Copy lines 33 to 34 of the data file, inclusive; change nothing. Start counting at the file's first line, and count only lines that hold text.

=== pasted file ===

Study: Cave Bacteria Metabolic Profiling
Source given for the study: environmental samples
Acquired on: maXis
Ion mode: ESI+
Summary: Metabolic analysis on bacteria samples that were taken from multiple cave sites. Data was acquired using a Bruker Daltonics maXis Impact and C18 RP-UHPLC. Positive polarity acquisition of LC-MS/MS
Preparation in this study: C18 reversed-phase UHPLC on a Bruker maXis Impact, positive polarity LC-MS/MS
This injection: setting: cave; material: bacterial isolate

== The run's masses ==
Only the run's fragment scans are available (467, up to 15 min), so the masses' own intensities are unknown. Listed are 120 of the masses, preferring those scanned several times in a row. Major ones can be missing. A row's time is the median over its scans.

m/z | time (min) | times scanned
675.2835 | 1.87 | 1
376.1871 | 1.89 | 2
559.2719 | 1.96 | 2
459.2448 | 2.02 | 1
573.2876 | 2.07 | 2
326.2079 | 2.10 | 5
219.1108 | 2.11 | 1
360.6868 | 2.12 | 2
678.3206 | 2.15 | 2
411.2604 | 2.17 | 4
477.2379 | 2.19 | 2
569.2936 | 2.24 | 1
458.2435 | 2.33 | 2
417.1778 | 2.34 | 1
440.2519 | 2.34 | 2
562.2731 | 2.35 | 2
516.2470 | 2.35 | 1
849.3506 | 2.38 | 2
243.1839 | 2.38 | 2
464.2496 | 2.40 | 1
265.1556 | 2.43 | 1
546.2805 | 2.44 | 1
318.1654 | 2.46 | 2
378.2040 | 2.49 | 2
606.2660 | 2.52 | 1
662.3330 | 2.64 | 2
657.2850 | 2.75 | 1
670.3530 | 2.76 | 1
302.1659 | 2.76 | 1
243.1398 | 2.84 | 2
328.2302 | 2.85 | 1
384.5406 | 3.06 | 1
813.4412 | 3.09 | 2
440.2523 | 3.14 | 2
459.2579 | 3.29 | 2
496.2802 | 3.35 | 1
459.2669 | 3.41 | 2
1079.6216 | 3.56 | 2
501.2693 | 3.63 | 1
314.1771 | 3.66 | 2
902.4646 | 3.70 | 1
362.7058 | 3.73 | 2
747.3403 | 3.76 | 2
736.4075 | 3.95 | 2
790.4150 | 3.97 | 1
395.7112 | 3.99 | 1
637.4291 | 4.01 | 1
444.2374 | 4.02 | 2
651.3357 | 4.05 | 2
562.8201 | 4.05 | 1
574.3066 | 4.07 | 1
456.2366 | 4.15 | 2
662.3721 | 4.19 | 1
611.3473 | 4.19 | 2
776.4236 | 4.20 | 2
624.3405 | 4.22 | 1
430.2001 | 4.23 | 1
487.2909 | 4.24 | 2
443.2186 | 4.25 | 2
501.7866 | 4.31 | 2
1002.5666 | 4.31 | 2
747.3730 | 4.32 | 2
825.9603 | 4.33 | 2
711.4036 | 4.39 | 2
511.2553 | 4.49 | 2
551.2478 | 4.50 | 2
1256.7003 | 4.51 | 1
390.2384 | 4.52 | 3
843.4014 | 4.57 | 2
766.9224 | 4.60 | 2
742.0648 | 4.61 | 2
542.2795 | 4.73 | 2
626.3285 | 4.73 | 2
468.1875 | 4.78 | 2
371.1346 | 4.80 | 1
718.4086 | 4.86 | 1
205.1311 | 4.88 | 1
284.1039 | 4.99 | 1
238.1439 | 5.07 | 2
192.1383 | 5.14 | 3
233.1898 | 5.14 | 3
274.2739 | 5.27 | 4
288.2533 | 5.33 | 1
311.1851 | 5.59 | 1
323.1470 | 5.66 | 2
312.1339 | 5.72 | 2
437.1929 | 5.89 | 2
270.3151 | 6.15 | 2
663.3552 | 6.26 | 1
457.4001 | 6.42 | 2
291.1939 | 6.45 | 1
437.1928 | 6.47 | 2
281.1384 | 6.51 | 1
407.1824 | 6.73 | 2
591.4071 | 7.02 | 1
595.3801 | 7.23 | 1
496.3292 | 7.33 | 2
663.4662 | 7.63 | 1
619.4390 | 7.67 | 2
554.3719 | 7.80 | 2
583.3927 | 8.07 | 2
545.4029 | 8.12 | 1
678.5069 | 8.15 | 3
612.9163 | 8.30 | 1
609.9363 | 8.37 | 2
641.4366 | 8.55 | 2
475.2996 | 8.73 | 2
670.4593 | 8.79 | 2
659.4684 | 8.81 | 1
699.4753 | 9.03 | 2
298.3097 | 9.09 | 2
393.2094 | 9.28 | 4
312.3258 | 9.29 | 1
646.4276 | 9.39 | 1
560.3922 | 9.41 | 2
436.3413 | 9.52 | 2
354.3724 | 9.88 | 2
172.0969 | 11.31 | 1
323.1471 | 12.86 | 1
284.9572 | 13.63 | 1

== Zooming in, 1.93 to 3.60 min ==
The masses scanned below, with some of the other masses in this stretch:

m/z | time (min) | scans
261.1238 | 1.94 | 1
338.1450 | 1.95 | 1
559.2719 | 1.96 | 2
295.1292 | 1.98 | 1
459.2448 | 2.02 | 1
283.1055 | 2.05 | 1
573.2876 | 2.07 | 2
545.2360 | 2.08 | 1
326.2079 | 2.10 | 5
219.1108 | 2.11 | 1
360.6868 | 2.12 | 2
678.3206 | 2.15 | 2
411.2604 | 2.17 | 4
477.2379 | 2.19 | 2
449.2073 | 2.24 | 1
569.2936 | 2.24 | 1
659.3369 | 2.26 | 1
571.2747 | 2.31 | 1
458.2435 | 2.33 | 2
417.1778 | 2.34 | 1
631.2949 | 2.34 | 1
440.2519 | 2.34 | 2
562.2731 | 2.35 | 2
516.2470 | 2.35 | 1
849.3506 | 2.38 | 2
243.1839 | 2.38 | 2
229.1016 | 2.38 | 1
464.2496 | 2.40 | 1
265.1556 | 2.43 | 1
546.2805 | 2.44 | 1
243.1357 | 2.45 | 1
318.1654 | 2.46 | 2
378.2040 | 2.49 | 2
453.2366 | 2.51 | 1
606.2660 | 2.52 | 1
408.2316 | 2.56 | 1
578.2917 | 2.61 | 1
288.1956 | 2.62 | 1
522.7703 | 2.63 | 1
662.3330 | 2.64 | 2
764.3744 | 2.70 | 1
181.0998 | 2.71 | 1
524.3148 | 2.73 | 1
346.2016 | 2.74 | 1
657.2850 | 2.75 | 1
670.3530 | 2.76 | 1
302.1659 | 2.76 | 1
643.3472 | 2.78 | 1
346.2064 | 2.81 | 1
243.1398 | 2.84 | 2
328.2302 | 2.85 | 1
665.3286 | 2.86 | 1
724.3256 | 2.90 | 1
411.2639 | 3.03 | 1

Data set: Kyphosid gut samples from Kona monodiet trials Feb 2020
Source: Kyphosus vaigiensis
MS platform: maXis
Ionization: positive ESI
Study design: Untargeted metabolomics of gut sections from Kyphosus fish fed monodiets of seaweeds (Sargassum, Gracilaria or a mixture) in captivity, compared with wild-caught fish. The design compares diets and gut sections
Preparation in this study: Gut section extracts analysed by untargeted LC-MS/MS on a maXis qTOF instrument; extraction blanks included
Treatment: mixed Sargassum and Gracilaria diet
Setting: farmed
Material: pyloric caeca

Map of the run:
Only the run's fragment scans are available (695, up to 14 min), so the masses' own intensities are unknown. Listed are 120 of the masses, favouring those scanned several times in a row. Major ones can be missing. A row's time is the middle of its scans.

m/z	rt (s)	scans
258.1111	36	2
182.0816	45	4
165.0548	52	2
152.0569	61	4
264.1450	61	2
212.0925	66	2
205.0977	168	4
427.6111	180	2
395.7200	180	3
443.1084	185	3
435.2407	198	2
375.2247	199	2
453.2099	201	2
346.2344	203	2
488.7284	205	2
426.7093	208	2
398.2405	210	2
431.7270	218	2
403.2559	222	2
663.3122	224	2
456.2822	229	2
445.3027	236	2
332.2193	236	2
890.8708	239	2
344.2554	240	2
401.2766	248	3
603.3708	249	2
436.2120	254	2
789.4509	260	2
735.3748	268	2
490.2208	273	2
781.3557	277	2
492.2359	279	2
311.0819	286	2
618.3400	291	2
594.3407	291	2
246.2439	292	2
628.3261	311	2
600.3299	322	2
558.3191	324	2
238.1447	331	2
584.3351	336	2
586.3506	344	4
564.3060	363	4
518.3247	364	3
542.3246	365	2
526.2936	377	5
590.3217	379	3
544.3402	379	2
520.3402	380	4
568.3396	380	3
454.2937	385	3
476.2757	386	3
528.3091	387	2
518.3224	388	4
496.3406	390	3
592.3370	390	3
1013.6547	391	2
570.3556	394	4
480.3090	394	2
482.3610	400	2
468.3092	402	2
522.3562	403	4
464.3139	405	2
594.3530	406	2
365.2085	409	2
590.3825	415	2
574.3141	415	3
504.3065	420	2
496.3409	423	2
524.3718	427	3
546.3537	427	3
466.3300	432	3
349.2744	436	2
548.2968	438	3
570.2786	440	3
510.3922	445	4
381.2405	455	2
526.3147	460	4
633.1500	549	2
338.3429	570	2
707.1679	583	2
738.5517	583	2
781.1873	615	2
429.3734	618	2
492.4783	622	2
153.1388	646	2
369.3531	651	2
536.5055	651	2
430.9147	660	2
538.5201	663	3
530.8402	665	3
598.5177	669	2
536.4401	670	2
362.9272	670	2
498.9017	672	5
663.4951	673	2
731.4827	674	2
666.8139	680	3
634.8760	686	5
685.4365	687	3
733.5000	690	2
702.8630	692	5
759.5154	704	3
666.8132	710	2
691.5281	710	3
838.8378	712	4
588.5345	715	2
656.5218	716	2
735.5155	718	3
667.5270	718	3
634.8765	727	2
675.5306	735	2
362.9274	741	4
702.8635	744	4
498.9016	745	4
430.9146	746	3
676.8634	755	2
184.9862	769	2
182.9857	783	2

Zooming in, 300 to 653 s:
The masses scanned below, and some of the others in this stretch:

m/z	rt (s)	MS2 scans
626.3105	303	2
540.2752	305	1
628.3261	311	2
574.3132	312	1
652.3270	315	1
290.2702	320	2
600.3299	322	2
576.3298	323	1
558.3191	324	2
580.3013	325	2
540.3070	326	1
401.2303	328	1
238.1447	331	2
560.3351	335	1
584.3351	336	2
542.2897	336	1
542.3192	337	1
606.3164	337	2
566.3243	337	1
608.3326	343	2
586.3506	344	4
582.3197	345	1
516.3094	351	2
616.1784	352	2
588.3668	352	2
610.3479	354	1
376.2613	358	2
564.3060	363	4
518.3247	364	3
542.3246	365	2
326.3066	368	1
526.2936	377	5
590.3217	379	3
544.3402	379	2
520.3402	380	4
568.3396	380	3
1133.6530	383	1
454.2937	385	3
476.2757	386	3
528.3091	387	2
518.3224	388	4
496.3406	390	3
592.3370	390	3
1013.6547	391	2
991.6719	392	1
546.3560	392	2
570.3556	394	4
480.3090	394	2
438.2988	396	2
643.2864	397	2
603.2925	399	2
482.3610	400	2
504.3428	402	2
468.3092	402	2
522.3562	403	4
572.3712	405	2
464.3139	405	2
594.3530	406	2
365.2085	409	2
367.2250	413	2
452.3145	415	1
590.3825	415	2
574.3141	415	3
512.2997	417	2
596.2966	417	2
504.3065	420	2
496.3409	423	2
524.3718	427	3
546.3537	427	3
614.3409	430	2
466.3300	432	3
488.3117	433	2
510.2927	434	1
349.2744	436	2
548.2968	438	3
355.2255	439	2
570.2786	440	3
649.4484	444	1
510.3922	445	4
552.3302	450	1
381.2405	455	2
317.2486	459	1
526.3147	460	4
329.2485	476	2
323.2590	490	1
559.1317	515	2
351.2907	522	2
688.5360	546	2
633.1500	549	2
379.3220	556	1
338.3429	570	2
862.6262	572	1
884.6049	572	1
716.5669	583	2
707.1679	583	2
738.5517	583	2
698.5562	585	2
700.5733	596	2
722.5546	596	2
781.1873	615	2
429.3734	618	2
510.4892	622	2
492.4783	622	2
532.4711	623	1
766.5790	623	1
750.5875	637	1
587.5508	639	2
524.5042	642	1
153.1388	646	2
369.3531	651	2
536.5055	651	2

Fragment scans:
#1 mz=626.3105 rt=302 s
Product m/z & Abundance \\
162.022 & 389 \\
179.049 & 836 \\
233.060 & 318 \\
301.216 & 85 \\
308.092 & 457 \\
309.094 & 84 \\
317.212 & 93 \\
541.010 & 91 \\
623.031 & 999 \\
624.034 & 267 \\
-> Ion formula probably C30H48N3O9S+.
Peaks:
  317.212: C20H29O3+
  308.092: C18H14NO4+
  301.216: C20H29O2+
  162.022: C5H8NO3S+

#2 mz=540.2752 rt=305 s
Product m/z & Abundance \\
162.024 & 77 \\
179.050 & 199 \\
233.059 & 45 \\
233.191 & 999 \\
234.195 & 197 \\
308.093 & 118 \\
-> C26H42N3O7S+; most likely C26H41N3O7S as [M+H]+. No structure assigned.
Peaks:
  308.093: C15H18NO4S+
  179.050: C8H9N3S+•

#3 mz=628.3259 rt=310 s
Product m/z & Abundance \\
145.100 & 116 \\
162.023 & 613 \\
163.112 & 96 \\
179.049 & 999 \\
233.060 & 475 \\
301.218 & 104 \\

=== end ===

318.1654 | 2.46 | 2
378.2040 | 2.49 | 2